What books did you love as a child? The Giving Tree was one of my favorites. Now as an adult, I learned the remarkable power this beloved classic truly carries. As I was reading it to my own children, a new level of interpretation arose. A much more complex yet meaningful metaphor.
I originally thought this would be an excellent book to align lessons of selflessness and on the importance of giving to others. Children now a days need books that build character traits such as charity, empathy, tolerance. Little did I know a profound and personal alignment awaited me.
Every day the boy would come to the tree to eat her apples, swing from her branches, or slide down her trunk…and the tree was happy. But as the boy grew older he began to want more from the tree, and the tree gave and gave.
I could tell you all about how selfish and ungrateful the boy became, but instead I want to focus on the tree. The tree is an example of what selflessness embodies. She loved the boy and wanted nothing but for him to be happy in life, even if that meant sacrificing her own happiness.
As the boys and I were snuggled up together reading the book before bedtime, I began to comprehend the metaphor Shel Silverstein perhaps intended. What if the tree was a symbolism for parenthood? The bittersweet journey of raising children only to one day let them go, while hoping they will remember and return every now and then. The image of my mother and father appeared in my mind as I reminisced all their sacrifice and hard work. I imagined how they wished to have stopped time once in a while in order to keep me as their little girl. Just writing this brings tears to my eyes.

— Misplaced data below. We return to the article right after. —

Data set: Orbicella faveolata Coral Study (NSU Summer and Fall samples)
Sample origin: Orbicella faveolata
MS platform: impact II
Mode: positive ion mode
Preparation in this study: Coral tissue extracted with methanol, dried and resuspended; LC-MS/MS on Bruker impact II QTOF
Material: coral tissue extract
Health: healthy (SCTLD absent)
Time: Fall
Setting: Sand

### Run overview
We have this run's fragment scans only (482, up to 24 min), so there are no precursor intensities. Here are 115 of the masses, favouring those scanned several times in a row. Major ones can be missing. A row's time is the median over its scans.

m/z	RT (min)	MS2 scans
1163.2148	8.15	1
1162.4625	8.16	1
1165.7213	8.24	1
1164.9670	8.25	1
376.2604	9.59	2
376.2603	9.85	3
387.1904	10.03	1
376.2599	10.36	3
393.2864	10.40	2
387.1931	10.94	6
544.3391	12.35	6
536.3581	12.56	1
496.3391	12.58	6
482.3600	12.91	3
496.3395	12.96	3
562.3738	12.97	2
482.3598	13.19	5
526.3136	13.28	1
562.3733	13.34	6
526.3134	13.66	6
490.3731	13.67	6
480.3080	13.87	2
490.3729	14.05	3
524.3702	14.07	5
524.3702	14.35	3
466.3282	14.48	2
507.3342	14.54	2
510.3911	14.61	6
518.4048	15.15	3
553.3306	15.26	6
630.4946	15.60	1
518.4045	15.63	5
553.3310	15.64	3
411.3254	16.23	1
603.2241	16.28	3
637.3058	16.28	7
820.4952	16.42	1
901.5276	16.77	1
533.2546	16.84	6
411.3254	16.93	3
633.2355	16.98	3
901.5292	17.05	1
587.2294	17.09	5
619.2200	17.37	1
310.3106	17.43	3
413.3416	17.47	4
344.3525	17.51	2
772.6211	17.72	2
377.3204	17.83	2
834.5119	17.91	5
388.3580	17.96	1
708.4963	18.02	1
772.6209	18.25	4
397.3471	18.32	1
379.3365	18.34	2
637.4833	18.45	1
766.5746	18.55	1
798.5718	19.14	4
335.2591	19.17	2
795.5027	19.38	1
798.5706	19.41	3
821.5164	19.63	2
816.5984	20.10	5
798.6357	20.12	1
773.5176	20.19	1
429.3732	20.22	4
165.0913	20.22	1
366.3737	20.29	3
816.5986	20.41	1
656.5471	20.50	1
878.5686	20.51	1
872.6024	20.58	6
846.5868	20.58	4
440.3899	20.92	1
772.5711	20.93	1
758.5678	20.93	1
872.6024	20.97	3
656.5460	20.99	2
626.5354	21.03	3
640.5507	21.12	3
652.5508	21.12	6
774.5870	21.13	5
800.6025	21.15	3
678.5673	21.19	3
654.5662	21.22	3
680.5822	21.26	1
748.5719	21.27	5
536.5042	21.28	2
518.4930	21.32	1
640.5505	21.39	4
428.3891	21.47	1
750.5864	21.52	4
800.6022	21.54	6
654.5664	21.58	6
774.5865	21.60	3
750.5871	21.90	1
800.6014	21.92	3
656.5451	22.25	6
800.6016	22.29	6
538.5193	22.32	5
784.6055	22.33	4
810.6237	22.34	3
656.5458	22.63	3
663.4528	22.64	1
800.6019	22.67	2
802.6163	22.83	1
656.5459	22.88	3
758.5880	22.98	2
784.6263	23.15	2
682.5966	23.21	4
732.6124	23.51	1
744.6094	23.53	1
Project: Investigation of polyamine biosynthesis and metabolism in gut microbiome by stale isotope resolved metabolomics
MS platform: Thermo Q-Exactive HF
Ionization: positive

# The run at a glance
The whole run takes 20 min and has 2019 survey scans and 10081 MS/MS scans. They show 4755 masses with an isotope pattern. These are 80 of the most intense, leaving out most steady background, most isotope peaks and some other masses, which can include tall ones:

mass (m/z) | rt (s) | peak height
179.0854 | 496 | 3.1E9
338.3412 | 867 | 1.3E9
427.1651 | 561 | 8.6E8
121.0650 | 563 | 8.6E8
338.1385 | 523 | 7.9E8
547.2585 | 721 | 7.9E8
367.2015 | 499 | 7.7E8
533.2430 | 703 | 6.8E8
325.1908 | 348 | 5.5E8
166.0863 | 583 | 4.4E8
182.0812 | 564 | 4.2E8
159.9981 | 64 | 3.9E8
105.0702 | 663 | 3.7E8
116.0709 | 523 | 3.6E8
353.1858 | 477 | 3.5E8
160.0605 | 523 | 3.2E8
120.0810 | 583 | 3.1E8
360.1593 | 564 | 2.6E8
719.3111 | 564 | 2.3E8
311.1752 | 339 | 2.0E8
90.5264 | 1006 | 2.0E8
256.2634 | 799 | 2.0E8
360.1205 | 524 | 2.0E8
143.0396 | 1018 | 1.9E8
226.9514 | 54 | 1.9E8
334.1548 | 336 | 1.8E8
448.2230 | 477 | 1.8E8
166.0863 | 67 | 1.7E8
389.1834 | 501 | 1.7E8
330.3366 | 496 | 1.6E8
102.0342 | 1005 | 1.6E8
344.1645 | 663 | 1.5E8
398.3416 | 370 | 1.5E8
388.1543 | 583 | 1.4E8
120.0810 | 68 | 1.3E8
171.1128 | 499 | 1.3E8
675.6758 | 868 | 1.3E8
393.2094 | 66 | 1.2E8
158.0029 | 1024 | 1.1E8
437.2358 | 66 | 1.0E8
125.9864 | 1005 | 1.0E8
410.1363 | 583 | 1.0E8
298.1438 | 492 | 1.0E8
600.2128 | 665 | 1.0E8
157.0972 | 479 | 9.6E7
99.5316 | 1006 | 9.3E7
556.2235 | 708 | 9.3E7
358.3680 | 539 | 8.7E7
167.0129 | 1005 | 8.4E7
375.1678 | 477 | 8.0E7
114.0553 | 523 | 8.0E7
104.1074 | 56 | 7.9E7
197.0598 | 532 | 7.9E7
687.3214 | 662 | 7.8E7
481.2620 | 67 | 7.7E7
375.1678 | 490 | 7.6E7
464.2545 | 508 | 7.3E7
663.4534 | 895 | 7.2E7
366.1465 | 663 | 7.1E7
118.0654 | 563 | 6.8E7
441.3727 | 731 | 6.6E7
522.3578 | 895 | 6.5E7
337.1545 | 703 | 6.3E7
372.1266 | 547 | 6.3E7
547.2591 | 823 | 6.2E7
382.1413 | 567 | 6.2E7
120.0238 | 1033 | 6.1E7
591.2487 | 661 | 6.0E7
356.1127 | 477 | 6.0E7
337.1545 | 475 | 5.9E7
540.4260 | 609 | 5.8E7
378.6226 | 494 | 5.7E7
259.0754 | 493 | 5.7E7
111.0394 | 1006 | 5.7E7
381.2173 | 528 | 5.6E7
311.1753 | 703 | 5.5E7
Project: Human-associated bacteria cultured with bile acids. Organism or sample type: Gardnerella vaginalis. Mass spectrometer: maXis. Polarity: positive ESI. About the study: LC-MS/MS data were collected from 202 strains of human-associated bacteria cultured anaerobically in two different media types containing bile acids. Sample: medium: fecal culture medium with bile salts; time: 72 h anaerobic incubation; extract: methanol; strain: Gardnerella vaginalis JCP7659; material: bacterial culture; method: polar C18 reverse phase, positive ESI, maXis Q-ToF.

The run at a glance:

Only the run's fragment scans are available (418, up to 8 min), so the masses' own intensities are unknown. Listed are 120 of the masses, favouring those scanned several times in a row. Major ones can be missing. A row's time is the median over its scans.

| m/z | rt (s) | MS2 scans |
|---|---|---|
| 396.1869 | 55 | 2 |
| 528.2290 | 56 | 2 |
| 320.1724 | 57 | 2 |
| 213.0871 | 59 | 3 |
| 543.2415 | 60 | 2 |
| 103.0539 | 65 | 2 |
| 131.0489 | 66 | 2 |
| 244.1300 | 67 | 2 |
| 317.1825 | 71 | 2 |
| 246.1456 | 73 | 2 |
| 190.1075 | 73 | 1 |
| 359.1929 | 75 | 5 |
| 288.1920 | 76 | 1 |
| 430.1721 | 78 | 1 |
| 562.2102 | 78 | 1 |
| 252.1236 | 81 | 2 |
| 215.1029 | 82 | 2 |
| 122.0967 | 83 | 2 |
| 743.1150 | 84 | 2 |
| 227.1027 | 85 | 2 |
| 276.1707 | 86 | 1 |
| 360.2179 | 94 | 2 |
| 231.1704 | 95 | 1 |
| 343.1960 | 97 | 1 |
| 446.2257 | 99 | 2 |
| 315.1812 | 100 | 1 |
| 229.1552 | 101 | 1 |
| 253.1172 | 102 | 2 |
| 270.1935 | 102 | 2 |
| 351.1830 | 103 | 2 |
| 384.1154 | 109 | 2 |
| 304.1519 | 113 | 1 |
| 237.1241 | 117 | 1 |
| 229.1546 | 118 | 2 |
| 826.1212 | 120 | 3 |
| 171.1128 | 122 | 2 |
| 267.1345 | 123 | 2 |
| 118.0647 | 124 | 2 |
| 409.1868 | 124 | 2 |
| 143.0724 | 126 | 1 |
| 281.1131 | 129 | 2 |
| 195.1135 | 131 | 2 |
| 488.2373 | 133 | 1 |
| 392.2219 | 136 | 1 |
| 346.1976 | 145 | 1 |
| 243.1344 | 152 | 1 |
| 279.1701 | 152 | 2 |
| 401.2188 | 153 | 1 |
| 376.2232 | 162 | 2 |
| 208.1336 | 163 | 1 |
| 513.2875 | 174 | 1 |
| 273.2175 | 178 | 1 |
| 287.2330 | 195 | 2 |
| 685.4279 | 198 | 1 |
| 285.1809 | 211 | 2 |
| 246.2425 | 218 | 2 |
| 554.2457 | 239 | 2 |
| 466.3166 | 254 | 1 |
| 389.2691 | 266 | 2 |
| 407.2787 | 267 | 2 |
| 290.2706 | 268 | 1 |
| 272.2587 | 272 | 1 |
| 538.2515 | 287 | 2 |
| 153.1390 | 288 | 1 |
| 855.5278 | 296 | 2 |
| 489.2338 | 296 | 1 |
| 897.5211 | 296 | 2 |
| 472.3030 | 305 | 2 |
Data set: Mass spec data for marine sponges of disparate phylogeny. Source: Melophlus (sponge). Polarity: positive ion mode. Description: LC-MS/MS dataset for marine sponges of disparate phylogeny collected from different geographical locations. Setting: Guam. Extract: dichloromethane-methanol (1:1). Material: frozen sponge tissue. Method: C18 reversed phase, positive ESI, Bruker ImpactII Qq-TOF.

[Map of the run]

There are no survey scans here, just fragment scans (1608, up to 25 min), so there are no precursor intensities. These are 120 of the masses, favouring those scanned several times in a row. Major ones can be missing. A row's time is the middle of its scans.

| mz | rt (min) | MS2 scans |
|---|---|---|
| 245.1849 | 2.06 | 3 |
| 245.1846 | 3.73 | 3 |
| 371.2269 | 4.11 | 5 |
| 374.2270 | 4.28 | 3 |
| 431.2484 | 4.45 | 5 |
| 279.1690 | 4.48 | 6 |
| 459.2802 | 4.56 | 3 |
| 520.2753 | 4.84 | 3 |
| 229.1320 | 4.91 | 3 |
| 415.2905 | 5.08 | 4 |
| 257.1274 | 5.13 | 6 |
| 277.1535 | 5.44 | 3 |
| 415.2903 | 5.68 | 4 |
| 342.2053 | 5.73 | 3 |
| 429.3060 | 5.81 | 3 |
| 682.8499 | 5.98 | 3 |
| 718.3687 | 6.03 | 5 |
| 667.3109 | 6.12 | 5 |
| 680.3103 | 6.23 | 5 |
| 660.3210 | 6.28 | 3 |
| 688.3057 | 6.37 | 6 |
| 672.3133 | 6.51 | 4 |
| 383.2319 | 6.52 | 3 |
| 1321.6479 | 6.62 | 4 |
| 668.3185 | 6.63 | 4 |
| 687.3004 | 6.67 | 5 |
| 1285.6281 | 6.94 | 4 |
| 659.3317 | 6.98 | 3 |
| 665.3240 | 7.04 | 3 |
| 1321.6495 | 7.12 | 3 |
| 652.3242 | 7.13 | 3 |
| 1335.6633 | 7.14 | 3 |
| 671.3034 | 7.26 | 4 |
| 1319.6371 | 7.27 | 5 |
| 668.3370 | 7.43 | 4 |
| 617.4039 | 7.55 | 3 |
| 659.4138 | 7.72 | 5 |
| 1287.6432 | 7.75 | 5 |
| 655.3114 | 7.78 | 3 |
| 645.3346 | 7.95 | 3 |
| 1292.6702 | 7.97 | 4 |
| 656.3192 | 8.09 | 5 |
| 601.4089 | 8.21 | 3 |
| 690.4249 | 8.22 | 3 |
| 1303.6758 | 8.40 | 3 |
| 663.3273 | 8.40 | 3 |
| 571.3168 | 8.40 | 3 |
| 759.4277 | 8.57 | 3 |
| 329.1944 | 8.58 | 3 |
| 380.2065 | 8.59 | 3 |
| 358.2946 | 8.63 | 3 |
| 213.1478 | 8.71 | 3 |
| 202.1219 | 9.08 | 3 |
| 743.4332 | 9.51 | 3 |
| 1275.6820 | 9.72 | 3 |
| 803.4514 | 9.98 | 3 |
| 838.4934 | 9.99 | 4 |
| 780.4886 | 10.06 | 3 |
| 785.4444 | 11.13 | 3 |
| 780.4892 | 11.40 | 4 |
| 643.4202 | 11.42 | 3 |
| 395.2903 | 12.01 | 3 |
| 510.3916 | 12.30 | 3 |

Both my sons gasped when the boy cut down the tree’s trunk to make a boat and sail away. My youngest proclaimed, “How sad mommy! Why would he do that to the poor tree? She loves him!” While my oldest’s face turned to a sad like disposition, I explained, “It was the tree’s idea to cut down her own trunk. She just loves the boy so much. She doesn’t mind giving him all she has in order to see him happy.” My oldest immediately stated, “Yes, but he keeps taking from her without caring. He goes away for a long time and comes back only when he needs something. That is not right.”
As a little girl, I remember how I disliked the boy’s character as he began to grow up. I could see how my children resonated with this thought. My heart overjoyed as I envisioned them one day reading this book to their own children and rediscovering the meaning between the pages.
Perhaps even catching a glimpse of their mommy wanting to stop time to read with them a little longer.